9) On rear drops of 5 inches or more, Early Classic designed their Super Track Bar kit to solve this problem, and like the shock mounts, it’s a bolt on affair. The left side of the bar mounts in the original frame bracket, and the right side uses this supplied piece that captures between the rear axle saddle and the trailing arm.
10) The lower shock mount is simply held in place on the bottom of the trailing arm by the rear axle U-bolts. The new lower shock bracket is also a direct replacement of the original mount, and its reversed design extends the shock travel.
11) The new dropped shock will now stand at the stock angle, making it significantly more effective.
12) The last adjustment to be made is centering the rear end under the truck by turning the threaded end in or out and tightening the jam nut.
13) With all of the components in place and torqued to specification, it’s time to see the return on our investment.
14) We took a short trip back to California Speedway in Fontana to conduct our follow-up testing. In our preliminary trials, we started in bone stock fashion with the exception of radial tires. As you can see, this setup left a lot to be desired.
15) We then upgraded to a shiny new set of 17x8 Cragar Street Pros wrapped in Hankook Ventus St Tires. 255/50R17’s were chosen for the fronts and 275/55R17’s filled out the rear fender wells.
16) This wheel and tire package took the 60-0 braking distance down from 266ft. to 237ft. and the slalom speed from 32.4mph up to 36.2mph.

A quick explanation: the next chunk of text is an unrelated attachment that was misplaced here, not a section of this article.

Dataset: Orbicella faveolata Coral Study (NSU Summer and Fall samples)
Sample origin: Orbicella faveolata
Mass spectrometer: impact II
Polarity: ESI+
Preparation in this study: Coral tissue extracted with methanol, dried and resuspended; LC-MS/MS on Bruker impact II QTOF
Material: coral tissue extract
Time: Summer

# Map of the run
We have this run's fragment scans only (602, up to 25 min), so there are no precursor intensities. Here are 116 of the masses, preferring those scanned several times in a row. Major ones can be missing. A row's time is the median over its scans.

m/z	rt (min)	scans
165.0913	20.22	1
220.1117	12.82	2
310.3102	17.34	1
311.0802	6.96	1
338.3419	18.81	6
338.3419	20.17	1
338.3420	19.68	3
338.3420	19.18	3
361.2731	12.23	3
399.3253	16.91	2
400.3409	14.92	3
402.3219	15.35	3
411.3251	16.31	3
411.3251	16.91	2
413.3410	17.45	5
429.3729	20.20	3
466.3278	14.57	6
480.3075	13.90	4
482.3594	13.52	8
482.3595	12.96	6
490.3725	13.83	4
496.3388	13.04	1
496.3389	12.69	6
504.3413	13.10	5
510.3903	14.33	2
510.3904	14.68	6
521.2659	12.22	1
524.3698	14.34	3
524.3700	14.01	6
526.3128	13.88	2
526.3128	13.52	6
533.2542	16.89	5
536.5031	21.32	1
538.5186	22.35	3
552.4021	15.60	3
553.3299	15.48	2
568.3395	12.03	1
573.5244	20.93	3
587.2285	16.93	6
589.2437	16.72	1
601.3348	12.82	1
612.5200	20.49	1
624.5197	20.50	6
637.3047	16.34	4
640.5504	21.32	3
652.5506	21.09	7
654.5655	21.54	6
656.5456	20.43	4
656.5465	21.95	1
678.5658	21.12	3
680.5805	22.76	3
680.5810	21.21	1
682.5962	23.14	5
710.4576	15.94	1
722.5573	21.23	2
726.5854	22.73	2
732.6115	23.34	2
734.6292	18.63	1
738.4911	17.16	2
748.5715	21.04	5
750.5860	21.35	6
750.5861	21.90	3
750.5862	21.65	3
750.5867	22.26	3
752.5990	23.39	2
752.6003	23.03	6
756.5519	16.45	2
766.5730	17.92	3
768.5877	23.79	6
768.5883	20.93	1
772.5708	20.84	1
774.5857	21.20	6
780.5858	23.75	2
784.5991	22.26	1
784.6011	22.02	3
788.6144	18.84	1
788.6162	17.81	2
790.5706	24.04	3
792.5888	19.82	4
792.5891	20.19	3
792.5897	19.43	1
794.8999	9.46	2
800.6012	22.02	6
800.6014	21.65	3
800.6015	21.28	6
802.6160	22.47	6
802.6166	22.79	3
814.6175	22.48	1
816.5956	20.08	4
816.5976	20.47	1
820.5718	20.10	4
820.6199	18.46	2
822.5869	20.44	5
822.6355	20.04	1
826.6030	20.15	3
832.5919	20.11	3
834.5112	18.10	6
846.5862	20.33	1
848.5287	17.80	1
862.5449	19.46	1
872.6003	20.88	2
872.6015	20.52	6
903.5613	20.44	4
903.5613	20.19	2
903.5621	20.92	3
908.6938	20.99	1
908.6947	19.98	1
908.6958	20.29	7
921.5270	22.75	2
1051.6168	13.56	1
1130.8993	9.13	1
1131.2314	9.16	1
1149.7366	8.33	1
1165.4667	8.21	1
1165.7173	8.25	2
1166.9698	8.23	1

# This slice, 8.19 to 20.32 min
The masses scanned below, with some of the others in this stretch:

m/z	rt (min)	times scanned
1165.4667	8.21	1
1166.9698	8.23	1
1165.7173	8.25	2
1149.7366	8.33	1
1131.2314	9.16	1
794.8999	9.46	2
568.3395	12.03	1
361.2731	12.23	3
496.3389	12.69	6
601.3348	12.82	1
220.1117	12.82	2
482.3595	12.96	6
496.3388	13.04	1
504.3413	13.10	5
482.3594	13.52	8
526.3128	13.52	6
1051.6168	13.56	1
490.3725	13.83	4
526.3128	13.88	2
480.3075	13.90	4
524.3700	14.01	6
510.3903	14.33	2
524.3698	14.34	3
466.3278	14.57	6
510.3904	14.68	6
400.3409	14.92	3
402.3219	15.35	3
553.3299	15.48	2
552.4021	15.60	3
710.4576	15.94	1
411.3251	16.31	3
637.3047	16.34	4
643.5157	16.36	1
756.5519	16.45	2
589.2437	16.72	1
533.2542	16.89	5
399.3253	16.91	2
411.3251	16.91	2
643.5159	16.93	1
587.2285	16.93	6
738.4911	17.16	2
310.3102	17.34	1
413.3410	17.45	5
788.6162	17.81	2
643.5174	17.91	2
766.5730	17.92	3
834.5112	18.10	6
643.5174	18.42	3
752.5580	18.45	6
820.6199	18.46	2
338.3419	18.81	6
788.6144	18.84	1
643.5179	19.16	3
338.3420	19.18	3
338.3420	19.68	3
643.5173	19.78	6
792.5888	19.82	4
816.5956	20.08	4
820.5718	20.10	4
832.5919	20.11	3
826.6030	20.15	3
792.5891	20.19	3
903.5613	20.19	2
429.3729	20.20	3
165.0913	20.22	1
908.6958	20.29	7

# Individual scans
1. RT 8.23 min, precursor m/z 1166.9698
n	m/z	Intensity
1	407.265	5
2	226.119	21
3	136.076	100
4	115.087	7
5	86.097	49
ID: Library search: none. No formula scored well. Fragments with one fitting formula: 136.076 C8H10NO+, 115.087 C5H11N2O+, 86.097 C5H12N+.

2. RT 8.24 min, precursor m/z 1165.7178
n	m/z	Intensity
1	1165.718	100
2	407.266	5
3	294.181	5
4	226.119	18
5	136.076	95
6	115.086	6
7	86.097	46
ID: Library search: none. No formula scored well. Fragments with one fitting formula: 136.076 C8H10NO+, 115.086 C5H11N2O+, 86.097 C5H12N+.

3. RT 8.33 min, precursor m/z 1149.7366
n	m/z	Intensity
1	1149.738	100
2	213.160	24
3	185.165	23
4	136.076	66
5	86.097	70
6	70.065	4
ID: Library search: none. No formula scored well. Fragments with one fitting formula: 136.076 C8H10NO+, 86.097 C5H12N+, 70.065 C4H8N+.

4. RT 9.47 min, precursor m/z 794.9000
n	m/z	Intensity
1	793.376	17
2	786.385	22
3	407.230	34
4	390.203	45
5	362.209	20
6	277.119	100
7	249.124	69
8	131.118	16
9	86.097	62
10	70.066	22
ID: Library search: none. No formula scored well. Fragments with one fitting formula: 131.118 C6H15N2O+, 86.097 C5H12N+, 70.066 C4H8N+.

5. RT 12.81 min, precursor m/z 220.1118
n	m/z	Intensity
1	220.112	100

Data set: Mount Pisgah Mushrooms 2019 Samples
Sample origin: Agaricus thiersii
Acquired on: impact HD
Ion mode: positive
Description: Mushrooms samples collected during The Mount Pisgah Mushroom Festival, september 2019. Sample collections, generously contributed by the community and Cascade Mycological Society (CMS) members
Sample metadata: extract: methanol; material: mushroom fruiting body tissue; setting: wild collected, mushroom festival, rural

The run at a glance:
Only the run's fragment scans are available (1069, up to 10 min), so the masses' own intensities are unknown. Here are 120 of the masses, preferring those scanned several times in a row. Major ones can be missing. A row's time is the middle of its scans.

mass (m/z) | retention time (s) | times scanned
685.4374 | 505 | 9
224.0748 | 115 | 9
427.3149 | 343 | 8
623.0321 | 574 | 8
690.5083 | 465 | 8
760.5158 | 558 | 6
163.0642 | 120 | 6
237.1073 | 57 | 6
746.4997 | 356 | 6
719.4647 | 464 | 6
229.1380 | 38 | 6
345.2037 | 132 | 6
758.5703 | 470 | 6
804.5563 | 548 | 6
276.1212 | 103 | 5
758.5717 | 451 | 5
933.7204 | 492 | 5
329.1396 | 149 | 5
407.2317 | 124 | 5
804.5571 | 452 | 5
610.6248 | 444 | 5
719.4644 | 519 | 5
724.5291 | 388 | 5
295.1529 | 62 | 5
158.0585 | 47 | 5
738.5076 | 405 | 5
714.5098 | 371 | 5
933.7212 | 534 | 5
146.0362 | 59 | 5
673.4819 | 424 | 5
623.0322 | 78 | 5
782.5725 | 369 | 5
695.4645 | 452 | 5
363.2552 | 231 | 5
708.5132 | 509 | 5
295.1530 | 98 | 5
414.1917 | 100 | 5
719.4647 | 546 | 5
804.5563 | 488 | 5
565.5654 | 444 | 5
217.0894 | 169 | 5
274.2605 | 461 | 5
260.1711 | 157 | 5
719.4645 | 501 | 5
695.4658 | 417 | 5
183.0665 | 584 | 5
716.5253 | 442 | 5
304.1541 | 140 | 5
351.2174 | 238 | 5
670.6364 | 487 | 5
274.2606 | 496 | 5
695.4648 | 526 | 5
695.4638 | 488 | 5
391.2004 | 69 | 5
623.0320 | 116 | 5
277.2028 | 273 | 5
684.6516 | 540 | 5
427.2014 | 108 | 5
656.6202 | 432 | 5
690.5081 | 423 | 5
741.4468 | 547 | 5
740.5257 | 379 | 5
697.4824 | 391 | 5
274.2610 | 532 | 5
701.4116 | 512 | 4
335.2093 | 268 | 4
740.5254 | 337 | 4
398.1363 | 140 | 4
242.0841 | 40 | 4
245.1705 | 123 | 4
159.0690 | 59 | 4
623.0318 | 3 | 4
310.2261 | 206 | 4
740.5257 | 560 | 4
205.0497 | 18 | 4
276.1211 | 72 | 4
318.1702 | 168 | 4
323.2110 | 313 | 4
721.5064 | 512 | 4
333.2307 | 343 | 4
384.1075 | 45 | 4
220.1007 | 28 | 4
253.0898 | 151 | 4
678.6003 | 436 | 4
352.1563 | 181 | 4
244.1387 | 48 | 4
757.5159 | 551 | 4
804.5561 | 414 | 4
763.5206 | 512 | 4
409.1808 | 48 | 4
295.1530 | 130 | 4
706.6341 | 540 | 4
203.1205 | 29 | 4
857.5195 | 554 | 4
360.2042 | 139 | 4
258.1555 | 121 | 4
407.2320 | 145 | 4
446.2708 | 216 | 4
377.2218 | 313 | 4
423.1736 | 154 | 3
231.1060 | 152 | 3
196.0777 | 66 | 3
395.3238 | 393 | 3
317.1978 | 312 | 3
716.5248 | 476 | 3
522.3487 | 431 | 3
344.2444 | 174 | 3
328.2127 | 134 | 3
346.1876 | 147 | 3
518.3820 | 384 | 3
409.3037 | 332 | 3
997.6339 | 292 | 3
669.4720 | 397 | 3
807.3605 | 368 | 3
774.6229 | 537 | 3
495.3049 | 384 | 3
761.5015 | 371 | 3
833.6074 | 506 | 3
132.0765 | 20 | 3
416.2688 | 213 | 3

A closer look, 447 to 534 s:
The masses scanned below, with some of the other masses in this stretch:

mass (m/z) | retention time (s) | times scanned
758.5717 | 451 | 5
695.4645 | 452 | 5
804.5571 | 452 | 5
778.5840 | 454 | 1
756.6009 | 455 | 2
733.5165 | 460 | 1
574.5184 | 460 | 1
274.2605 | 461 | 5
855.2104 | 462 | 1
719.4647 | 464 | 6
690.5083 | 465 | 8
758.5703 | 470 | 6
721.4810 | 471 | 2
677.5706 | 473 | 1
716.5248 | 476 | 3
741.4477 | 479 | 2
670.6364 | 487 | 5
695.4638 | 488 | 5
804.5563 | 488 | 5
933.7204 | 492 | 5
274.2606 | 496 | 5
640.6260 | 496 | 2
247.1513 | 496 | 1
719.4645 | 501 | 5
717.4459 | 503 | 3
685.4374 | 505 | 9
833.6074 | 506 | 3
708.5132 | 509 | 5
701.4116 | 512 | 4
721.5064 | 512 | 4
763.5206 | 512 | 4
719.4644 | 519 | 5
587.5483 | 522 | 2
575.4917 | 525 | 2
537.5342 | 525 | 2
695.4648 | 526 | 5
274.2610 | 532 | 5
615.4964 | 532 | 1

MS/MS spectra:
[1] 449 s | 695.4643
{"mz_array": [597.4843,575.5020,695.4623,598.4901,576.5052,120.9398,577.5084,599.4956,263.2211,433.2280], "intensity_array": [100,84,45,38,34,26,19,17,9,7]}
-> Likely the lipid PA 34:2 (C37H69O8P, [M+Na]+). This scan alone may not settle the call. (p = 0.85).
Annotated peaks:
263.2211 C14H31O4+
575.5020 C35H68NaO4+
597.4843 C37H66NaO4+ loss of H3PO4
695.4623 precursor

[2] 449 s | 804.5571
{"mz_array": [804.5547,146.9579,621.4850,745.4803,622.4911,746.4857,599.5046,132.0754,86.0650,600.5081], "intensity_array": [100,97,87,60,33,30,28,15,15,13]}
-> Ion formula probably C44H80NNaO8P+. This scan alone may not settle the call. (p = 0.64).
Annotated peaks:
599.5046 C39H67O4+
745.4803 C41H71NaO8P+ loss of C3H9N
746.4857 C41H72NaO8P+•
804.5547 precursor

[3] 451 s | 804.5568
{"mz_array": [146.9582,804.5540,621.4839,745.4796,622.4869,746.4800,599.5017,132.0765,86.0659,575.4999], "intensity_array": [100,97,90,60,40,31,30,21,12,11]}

17) With the new Early Classic Enterprises front disc brake conversion installed, the braking distance dropped an additional 65ft., netting an impressive 172ft. The remainder of the suspension upgrade yielded another significant gain through our 420ft. slalom course. This speed was increased another 5mph to 41.2mph. A notable improvement in the handling characteristics of this truck is evident in these before and after (headlights on) photos.
18) The 200ft. skid pad was our next test. Its purpose is to evaluate the truck’s ability to stay planted to the pavement while traveling in a circle at a high rate of speed. Measurements are recorded both clockwise and counterclockwise then averaged. Due to time constraints in our initial test, we only tested this truck with the 17-inch wheel and tire combo. Although the large tires were beneficial, the factory suspension was seriously lacking. After several hairy laps in each direction, the best result was .72g. One could only speculate how low this number would have been on stock tires.
19) Again, Early Classic Enterprise’s suspension products paid off. The 1-1/4-inch front sway bar and lowered center of gravity provided dramatic improvement, not to mention a more confident “seat of the pants” feeling when driving on the edge. The result of this go-around was a .80g average.
20) Not bad for a forty year old truck! This Mid-‘60s makeover is well under way proving the do-it-yourselfer truck owner can buy off-the-shelf components and upgrade their truck to modern standards on a realistic budget.